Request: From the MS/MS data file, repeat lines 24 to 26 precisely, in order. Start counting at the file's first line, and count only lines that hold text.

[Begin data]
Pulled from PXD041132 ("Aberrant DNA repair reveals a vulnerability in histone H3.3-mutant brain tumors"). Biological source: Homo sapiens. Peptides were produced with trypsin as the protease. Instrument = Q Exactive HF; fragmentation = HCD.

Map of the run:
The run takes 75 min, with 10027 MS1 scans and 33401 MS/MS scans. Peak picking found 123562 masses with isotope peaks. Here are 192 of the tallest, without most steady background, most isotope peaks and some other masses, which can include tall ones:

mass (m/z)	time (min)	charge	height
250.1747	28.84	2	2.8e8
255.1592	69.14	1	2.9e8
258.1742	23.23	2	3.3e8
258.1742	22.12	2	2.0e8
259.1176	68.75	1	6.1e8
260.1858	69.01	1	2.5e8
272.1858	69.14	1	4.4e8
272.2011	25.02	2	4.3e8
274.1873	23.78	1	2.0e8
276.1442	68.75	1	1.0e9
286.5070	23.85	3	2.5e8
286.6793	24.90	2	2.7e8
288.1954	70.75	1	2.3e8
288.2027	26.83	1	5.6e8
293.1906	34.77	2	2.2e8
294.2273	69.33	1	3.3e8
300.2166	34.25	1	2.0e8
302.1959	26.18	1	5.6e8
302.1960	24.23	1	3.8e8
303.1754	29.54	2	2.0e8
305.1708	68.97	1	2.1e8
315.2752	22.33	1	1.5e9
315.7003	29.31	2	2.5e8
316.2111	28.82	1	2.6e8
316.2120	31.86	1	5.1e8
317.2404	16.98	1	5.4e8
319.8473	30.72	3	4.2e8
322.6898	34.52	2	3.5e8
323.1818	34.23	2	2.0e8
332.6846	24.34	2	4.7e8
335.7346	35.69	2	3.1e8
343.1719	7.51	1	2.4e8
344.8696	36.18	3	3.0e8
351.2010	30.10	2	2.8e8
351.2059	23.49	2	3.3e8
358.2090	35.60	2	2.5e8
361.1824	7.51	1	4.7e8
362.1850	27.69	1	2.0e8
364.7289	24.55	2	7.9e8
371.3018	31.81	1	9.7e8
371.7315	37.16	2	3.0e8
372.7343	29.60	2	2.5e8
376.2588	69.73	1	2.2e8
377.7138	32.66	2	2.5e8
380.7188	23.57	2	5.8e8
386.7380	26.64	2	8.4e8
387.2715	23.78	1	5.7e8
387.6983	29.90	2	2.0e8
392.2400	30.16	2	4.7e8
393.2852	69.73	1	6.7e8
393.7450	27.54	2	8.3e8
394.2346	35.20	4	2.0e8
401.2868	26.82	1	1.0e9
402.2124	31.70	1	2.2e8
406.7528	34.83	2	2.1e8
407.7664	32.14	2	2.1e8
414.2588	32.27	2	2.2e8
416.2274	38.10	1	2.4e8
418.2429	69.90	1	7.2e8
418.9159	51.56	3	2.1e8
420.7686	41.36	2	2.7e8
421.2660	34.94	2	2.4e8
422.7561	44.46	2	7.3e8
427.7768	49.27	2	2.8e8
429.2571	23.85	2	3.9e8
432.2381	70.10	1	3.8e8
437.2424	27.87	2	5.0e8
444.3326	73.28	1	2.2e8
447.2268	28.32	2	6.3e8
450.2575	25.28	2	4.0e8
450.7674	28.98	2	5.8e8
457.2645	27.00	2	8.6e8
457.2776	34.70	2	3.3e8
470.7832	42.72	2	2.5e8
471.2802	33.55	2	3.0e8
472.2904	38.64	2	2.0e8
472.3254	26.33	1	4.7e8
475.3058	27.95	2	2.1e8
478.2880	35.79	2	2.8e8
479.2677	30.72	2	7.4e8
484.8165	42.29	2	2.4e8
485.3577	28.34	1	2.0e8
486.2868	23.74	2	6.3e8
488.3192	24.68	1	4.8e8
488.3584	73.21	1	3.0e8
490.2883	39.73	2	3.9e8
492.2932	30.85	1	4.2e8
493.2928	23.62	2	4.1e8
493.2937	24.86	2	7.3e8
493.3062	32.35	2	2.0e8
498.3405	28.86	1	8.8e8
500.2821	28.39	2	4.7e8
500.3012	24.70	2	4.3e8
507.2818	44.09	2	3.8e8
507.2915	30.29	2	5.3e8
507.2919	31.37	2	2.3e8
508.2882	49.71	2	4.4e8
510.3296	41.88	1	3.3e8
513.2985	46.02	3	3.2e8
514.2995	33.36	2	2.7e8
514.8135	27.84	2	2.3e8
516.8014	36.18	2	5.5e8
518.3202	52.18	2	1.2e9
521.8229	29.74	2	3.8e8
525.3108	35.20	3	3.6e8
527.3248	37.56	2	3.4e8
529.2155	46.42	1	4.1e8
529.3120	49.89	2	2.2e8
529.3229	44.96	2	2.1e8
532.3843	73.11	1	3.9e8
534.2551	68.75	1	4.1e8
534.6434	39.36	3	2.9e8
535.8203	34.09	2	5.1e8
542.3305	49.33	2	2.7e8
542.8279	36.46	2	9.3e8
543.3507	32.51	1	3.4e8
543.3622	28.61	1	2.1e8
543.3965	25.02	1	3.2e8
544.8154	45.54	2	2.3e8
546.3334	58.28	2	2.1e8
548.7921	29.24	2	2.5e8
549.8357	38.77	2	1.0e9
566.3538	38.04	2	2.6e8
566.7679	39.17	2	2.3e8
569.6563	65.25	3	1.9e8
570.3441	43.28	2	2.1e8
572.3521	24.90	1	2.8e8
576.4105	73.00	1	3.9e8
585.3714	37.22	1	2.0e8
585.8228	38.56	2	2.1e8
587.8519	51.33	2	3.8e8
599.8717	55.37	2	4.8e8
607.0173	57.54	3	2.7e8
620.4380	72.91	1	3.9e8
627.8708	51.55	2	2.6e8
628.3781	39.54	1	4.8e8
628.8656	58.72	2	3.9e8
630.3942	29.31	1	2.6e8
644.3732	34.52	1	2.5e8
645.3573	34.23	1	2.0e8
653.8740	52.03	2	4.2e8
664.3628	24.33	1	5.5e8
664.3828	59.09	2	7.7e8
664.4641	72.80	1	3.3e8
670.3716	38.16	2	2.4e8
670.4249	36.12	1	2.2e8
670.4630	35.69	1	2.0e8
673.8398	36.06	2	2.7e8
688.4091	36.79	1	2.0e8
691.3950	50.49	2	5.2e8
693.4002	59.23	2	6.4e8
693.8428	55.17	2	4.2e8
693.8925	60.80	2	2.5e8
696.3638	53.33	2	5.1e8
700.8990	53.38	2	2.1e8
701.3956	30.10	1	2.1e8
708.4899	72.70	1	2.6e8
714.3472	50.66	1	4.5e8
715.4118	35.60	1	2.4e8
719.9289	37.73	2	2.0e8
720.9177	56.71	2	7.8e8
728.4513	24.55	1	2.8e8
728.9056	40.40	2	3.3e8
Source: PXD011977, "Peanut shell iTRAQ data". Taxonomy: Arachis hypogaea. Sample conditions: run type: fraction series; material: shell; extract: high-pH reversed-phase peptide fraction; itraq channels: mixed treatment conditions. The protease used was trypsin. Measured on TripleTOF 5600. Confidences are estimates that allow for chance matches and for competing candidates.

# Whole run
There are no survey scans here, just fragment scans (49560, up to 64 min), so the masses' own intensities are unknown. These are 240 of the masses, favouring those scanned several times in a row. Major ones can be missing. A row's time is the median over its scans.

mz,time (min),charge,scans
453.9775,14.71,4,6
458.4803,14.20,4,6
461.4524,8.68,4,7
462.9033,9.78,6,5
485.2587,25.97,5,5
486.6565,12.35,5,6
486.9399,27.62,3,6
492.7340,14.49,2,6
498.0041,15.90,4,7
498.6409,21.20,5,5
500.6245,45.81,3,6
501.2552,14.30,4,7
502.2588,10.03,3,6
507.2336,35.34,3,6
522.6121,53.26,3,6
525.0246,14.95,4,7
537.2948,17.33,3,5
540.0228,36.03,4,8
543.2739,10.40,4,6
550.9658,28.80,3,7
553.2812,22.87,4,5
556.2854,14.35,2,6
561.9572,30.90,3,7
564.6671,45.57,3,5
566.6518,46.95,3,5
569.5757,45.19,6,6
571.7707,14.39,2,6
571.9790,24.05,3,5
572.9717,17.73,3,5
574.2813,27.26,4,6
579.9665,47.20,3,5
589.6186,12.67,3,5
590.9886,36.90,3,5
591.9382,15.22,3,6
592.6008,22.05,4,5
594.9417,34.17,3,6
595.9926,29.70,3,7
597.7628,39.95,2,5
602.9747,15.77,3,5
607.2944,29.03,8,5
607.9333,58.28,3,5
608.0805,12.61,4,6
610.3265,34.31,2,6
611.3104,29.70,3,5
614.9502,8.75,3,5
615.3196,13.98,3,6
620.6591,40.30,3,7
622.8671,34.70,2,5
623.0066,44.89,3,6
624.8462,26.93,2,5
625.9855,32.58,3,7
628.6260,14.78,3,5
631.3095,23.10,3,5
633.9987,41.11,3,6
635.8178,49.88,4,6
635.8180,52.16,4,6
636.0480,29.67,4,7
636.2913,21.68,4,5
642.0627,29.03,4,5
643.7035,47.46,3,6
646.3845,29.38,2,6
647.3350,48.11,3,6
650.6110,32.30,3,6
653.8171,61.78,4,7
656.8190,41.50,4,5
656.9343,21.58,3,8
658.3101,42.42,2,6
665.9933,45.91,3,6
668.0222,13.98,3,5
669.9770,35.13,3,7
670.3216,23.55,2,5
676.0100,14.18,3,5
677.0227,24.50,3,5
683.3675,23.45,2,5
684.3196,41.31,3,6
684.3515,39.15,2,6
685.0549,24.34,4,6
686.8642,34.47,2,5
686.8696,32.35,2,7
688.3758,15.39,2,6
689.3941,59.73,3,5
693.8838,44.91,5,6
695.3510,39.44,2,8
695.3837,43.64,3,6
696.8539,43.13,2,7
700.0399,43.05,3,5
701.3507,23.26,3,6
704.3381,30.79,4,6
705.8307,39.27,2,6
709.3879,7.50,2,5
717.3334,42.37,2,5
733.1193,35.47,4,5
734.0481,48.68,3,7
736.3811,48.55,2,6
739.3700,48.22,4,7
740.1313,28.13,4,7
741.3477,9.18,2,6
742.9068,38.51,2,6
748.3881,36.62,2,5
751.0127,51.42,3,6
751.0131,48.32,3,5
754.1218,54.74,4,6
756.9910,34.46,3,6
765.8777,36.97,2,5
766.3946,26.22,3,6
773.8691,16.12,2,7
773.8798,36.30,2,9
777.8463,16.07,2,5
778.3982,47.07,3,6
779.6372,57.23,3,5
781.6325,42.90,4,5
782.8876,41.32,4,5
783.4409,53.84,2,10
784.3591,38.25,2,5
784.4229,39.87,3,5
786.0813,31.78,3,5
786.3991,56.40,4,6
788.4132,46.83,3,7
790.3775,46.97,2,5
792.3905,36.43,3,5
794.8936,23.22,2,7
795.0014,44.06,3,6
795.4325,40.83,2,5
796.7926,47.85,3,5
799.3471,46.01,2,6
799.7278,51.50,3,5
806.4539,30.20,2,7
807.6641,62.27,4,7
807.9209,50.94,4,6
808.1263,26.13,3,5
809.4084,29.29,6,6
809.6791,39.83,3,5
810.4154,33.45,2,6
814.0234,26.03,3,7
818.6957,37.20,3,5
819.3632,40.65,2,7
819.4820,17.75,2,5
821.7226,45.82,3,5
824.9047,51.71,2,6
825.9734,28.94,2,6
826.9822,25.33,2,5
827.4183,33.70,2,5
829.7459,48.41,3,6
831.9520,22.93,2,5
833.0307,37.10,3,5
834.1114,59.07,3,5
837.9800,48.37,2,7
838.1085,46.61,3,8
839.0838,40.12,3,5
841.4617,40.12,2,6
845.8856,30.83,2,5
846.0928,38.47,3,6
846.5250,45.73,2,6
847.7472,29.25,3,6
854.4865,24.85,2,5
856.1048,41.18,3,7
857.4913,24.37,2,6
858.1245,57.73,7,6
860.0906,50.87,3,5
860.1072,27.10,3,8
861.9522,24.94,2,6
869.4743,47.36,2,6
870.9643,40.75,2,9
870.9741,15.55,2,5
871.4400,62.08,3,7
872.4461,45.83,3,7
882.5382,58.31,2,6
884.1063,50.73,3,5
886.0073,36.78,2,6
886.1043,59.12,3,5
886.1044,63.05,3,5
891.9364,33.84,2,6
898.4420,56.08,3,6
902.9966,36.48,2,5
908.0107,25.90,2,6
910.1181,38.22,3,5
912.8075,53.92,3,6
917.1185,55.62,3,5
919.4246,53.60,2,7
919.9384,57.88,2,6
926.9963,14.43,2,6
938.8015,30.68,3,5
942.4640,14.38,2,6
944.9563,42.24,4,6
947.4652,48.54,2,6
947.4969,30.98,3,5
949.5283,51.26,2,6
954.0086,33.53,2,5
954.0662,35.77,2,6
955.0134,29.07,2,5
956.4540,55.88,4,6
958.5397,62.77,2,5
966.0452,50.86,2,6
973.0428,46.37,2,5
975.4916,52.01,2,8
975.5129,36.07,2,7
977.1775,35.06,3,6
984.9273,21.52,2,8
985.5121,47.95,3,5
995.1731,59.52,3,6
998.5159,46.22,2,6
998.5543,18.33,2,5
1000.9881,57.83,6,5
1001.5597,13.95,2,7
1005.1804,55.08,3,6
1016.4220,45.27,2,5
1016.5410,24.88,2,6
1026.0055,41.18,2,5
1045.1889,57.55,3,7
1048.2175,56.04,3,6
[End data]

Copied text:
303.1754	29.54	2	2.0e8
305.1708	68.97	1	2.1e8
315.2752	22.33	1	1.5e9